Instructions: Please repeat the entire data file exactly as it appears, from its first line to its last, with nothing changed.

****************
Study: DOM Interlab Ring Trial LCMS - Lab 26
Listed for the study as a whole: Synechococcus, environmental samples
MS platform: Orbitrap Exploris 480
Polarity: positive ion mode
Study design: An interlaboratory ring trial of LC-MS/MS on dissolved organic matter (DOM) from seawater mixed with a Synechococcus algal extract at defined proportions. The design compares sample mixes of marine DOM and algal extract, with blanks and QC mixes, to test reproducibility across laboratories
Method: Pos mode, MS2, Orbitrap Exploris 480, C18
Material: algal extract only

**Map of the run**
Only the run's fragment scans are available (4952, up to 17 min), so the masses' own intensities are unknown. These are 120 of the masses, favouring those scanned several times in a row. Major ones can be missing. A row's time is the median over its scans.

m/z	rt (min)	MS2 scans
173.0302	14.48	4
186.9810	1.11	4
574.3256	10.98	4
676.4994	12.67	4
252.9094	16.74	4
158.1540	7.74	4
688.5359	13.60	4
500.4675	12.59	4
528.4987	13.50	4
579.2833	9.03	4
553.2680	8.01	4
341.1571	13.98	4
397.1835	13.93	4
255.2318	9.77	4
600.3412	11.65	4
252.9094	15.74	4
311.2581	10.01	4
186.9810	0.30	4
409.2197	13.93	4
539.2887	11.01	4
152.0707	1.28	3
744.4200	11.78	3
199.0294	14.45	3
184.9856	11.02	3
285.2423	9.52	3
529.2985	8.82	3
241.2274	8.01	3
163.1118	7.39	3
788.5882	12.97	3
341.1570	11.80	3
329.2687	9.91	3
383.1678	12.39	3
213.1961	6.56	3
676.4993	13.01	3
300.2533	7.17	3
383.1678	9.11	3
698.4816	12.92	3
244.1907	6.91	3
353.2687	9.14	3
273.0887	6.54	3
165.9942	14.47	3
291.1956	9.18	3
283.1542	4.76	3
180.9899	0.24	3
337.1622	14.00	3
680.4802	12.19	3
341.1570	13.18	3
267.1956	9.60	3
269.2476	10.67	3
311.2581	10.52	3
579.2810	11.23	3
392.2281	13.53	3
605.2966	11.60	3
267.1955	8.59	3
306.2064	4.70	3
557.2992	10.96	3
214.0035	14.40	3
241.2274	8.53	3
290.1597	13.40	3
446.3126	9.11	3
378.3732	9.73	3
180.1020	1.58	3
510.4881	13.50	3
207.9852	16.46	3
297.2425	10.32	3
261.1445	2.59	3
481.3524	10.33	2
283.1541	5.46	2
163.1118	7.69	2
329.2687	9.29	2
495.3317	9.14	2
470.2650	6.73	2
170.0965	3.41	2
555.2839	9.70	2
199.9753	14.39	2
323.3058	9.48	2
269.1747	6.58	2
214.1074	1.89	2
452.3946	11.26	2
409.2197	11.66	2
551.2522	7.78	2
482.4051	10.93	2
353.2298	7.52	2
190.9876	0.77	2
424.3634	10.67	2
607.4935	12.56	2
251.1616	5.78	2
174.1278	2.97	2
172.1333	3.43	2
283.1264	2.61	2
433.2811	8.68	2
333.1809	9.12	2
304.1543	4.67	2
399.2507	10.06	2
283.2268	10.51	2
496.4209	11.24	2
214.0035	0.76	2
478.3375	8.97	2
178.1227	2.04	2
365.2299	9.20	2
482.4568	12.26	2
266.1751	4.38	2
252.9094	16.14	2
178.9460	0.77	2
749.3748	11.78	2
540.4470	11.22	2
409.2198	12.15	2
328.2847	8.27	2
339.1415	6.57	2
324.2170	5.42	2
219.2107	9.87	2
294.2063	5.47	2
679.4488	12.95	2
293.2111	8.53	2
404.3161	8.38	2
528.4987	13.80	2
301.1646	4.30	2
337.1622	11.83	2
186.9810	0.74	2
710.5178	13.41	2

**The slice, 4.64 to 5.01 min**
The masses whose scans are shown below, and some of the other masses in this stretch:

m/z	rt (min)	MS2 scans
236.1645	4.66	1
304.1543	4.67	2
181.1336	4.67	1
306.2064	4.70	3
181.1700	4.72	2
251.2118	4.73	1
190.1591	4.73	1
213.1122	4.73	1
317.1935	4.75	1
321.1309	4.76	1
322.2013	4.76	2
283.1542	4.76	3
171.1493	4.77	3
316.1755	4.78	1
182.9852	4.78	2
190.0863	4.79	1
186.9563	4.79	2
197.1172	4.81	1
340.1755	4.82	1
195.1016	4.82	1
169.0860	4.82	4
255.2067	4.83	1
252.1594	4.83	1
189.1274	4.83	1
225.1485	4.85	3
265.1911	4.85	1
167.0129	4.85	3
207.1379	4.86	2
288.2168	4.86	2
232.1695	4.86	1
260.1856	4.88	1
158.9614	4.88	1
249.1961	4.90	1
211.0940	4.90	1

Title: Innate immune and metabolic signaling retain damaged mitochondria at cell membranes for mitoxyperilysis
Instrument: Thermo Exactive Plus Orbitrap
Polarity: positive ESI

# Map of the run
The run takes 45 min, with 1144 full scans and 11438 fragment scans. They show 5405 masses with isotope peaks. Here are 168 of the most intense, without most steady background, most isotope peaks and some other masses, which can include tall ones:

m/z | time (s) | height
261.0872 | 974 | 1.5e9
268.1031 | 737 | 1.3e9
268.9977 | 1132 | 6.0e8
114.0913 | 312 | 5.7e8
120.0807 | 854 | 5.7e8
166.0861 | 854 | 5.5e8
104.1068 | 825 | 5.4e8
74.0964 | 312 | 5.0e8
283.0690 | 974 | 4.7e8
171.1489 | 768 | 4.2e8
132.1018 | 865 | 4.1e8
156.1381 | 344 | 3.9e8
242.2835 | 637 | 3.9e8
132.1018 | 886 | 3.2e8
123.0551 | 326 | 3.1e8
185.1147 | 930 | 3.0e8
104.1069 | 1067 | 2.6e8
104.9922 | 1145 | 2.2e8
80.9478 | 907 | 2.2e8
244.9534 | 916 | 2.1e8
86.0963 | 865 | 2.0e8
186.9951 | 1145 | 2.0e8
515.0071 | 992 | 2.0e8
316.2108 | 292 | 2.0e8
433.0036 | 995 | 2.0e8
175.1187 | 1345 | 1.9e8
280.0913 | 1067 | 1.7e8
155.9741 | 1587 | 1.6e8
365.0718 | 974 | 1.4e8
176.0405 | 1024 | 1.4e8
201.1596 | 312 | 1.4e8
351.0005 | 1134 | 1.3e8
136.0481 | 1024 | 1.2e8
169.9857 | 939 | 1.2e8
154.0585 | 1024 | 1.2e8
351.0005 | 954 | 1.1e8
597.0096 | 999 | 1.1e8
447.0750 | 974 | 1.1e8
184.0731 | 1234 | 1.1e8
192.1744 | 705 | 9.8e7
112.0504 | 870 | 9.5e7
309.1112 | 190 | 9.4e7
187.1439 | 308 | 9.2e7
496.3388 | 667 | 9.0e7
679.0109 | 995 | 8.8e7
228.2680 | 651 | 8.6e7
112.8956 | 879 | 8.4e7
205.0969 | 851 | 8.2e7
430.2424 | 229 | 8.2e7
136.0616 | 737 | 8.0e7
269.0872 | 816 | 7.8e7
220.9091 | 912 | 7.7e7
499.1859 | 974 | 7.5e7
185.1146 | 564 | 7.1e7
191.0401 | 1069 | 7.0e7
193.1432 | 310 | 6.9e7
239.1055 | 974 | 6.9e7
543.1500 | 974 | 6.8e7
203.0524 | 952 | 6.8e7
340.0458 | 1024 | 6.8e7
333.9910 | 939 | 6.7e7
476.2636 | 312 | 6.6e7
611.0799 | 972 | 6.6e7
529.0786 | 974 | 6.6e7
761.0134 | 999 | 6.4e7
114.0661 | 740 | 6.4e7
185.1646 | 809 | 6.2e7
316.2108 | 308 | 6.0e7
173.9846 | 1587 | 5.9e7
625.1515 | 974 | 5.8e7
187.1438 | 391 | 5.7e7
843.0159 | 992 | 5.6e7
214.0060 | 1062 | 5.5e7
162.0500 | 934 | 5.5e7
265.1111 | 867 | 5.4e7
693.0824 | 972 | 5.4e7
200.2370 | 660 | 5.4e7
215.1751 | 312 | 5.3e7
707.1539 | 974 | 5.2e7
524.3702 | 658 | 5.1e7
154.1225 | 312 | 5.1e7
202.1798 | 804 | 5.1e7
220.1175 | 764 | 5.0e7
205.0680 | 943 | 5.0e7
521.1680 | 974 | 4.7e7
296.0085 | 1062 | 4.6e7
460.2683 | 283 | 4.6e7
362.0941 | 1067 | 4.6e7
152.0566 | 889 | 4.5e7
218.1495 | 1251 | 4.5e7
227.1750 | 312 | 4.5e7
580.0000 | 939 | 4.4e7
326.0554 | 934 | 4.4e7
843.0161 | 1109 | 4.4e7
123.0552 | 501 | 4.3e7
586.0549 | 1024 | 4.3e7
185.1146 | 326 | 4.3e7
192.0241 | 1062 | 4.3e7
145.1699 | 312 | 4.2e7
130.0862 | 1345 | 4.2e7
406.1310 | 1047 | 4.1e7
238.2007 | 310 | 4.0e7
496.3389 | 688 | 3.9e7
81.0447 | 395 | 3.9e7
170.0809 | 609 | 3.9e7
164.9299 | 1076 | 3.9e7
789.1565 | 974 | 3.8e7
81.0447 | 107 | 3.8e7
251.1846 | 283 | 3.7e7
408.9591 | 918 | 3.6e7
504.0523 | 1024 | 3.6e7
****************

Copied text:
Study: DOM Interlab Ring Trial LCMS - Lab 26
Listed for the study as a whole: Synechococcus, environmental samples
MS platform: Orbitrap Exploris 480
Polarity: positive ion mode
Study design: An interlaboratory ring trial of LC-MS/MS on dissolved organic matter (DOM) from seawater mixed with a Synechococcus algal extract at defined proportions. The design compares sample mixes of marine DOM and algal extract, with blanks and QC mixes, to test reproducibility across laboratories
Method: Pos mode, MS2, Orbitrap Exploris 480, C18
Material: algal extract only

**Map of the run**
Only the run's fragment scans are available (4952, up to 17 min), so the masses' own intensities are unknown. These are 120 of the masses, favouring those scanned several times in a row. Major ones can be missing. A row's time is the median over its scans.

m/z	rt (min)	MS2 scans
173.0302	14.48	4
186.9810	1.11	4
574.3256	10.98	4
676.4994	12.67	4
252.9094	16.74	4
158.1540	7.74	4
688.5359	13.60	4
500.4675	12.59	4
528.4987	13.50	4
579.2833	9.03	4
553.2680	8.01	4
341.1571	13.98	4
397.1835	13.93	4
255.2318	9.77	4
600.3412	11.65	4
252.9094	15.74	4
311.2581	10.01	4
186.9810	0.30	4
409.2197	13.93	4
539.2887	11.01	4
152.0707	1.28	3
744.4200	11.78	3
199.0294	14.45	3
184.9856	11.02	3
285.2423	9.52	3
529.2985	8.82	3
241.2274	8.01	3
163.1118	7.39	3
788.5882	12.97	3
341.1570	11.80	3
329.2687	9.91	3
383.1678	12.39	3
213.1961	6.56	3
676.4993	13.01	3
300.2533	7.17	3
383.1678	9.11	3
698.4816	12.92	3
244.1907	6.91	3
353.2687	9.14	3
273.0887	6.54	3
165.9942	14.47	3
291.1956	9.18	3
283.1542	4.76	3
180.9899	0.24	3
337.1622	14.00	3
680.4802	12.19	3
341.1570	13.18	3
267.1956	9.60	3
269.2476	10.67	3
311.2581	10.52	3
579.2810	11.23	3
392.2281	13.53	3
605.2966	11.60	3
267.1955	8.59	3
306.2064	4.70	3
557.2992	10.96	3
214.0035	14.40	3
241.2274	8.53	3
290.1597	13.40	3
446.3126	9.11	3
378.3732	9.73	3
180.1020	1.58	3
510.4881	13.50	3
207.9852	16.46	3
297.2425	10.32	3
261.1445	2.59	3
481.3524	10.33	2
283.1541	5.46	2
163.1118	7.69	2
329.2687	9.29	2
495.3317	9.14	2
470.2650	6.73	2
170.0965	3.41	2
555.2839	9.70	2
199.9753	14.39	2
323.3058	9.48	2
269.1747	6.58	2
214.1074	1.89	2
452.3946	11.26	2
409.2197	11.66	2
551.2522	7.78	2
482.4051	10.93	2
353.2298	7.52	2
190.9876	0.77	2
424.3634	10.67	2
607.4935	12.56	2
251.1616	5.78	2
174.1278	2.97	2
172.1333	3.43	2
283.1264	2.61	2
433.2811	8.68	2
333.1809	9.12	2
304.1543	4.67	2
399.2507	10.06	2
283.2268	10.51	2
496.4209	11.24	2
214.0035	0.76	2
478.3375	8.97	2
178.1227	2.04	2
365.2299	9.20	2
482.4568	12.26	2
266.1751	4.38	2
252.9094	16.14	2
178.9460	0.77	2
749.3748	11.78	2
540.4470	11.22	2
409.2198	12.15	2
328.2847	8.27	2
339.1415	6.57	2
324.2170	5.42	2
219.2107	9.87	2
294.2063	5.47	2
679.4488	12.95	2
293.2111	8.53	2
404.3161	8.38	2
528.4987	13.80	2
301.1646	4.30	2
337.1622	11.83	2
186.9810	0.74	2
710.5178	13.41	2

**The slice, 4.64 to 5.01 min**
The masses whose scans are shown below, and some of the other masses in this stretch:

m/z	rt (min)	MS2 scans
236.1645	4.66	1
304.1543	4.67	2
181.1336	4.67	1
306.2064	4.70	3
181.1700	4.72	2
251.2118	4.73	1
190.1591	4.73	1
213.1122	4.73	1
317.1935	4.75	1
321.1309	4.76	1
322.2013	4.76	2
283.1542	4.76	3
171.1493	4.77	3
316.1755	4.78	1
182.9852	4.78	2
190.0863	4.79	1
186.9563	4.79	2
197.1172	4.81	1
340.1755	4.82	1
195.1016	4.82	1
169.0860	4.82	4
255.2067	4.83	1
252.1594	4.83	1
189.1274	4.83	1
225.1485	4.85	3
265.1911	4.85	1
167.0129	4.85	3
207.1379	4.86	2
288.2168	4.86	2
232.1695	4.86	1
260.1856	4.88	1
158.9614	4.88	1
249.1961	4.90	1
211.0940	4.90	1

Title: Innate immune and metabolic signaling retain damaged mitochondria at cell membranes for mitoxyperilysis
Instrument: Thermo Exactive Plus Orbitrap
Polarity: positive ESI

# Map of the run
The run takes 45 min, with 1144 full scans and 11438 fragment scans. They show 5405 masses with isotope peaks. Here are 168 of the most intense, without most steady background, most isotope peaks and some other masses, which can include tall ones:

m/z | time (s) | height
261.0872 | 974 | 1.5e9
268.1031 | 737 | 1.3e9
268.9977 | 1132 | 6.0e8
114.0913 | 312 | 5.7e8
120.0807 | 854 | 5.7e8
166.0861 | 854 | 5.5e8
104.1068 | 825 | 5.4e8
74.0964 | 312 | 5.0e8
283.0690 | 974 | 4.7e8
171.1489 | 768 | 4.2e8
132.1018 | 865 | 4.1e8
156.1381 | 344 | 3.9e8
242.2835 | 637 | 3.9e8
132.1018 | 886 | 3.2e8
123.0551 | 326 | 3.1e8
185.1147 | 930 | 3.0e8
104.1069 | 1067 | 2.6e8
104.9922 | 1145 | 2.2e8
80.9478 | 907 | 2.2e8
244.9534 | 916 | 2.1e8
86.0963 | 865 | 2.0e8
186.9951 | 1145 | 2.0e8
515.0071 | 992 | 2.0e8
316.2108 | 292 | 2.0e8
433.0036 | 995 | 2.0e8
175.1187 | 1345 | 1.9e8
280.0913 | 1067 | 1.7e8
155.9741 | 1587 | 1.6e8
365.0718 | 974 | 1.4e8
176.0405 | 1024 | 1.4e8
201.1596 | 312 | 1.4e8
351.0005 | 1134 | 1.3e8
136.0481 | 1024 | 1.2e8
169.9857 | 939 | 1.2e8
154.0585 | 1024 | 1.2e8
351.0005 | 954 | 1.1e8
597.0096 | 999 | 1.1e8
447.0750 | 974 | 1.1e8
184.0731 | 1234 | 1.1e8
192.1744 | 705 | 9.8e7
112.0504 | 870 | 9.5e7
309.1112 | 190 | 9.4e7
187.1439 | 308 | 9.2e7
496.3388 | 667 | 9.0e7
679.0109 | 995 | 8.8e7
228.2680 | 651 | 8.6e7
112.8956 | 879 | 8.4e7
205.0969 | 851 | 8.2e7
430.2424 | 229 | 8.2e7
136.0616 | 737 | 8.0e7
269.0872 | 816 | 7.8e7
220.9091 | 912 | 7.7e7
499.1859 | 974 | 7.5e7
185.1146 | 564 | 7.1e7
191.0401 | 1069 | 7.0e7
193.1432 | 310 | 6.9e7
239.1055 | 974 | 6.9e7
543.1500 | 974 | 6.8e7
203.0524 | 952 | 6.8e7
340.0458 | 1024 | 6.8e7
333.9910 | 939 | 6.7e7
476.2636 | 312 | 6.6e7
611.0799 | 972 | 6.6e7
529.0786 | 974 | 6.6e7
761.0134 | 999 | 6.4e7
114.0661 | 740 | 6.4e7
185.1646 | 809 | 6.2e7
316.2108 | 308 | 6.0e7
173.9846 | 1587 | 5.9e7
625.1515 | 974 | 5.8e7
187.1438 | 391 | 5.7e7
843.0159 | 992 | 5.6e7
214.0060 | 1062 | 5.5e7
162.0500 | 934 | 5.5e7
265.1111 | 867 | 5.4e7
693.0824 | 972 | 5.4e7
200.2370 | 660 | 5.4e7
215.1751 | 312 | 5.3e7
707.1539 | 974 | 5.2e7
524.3702 | 658 | 5.1e7
154.1225 | 312 | 5.1e7
202.1798 | 804 | 5.1e7
220.1175 | 764 | 5.0e7
205.0680 | 943 | 5.0e7
521.1680 | 974 | 4.7e7
296.0085 | 1062 | 4.6e7
460.2683 | 283 | 4.6e7
362.0941 | 1067 | 4.6e7
152.0566 | 889 | 4.5e7
218.1495 | 1251 | 4.5e7
227.1750 | 312 | 4.5e7
580.0000 | 939 | 4.4e7
326.0554 | 934 | 4.4e7
843.0161 | 1109 | 4.4e7
123.0552 | 501 | 4.3e7
586.0549 | 1024 | 4.3e7
185.1146 | 326 | 4.3e7
192.0241 | 1062 | 4.3e7
145.1699 | 312 | 4.2e7
130.0862 | 1345 | 4.2e7
406.1310 | 1047 | 4.1e7
238.2007 | 310 | 4.0e7
496.3389 | 688 | 3.9e7
81.0447 | 395 | 3.9e7
170.0809 | 609 | 3.9e7
164.9299 | 1076 | 3.9e7
789.1565 | 974 | 3.8e7
81.0447 | 107 | 3.8e7
251.1846 | 283 | 3.7e7
408.9591 | 918 | 3.6e7
504.0523 | 1024 | 3.6e7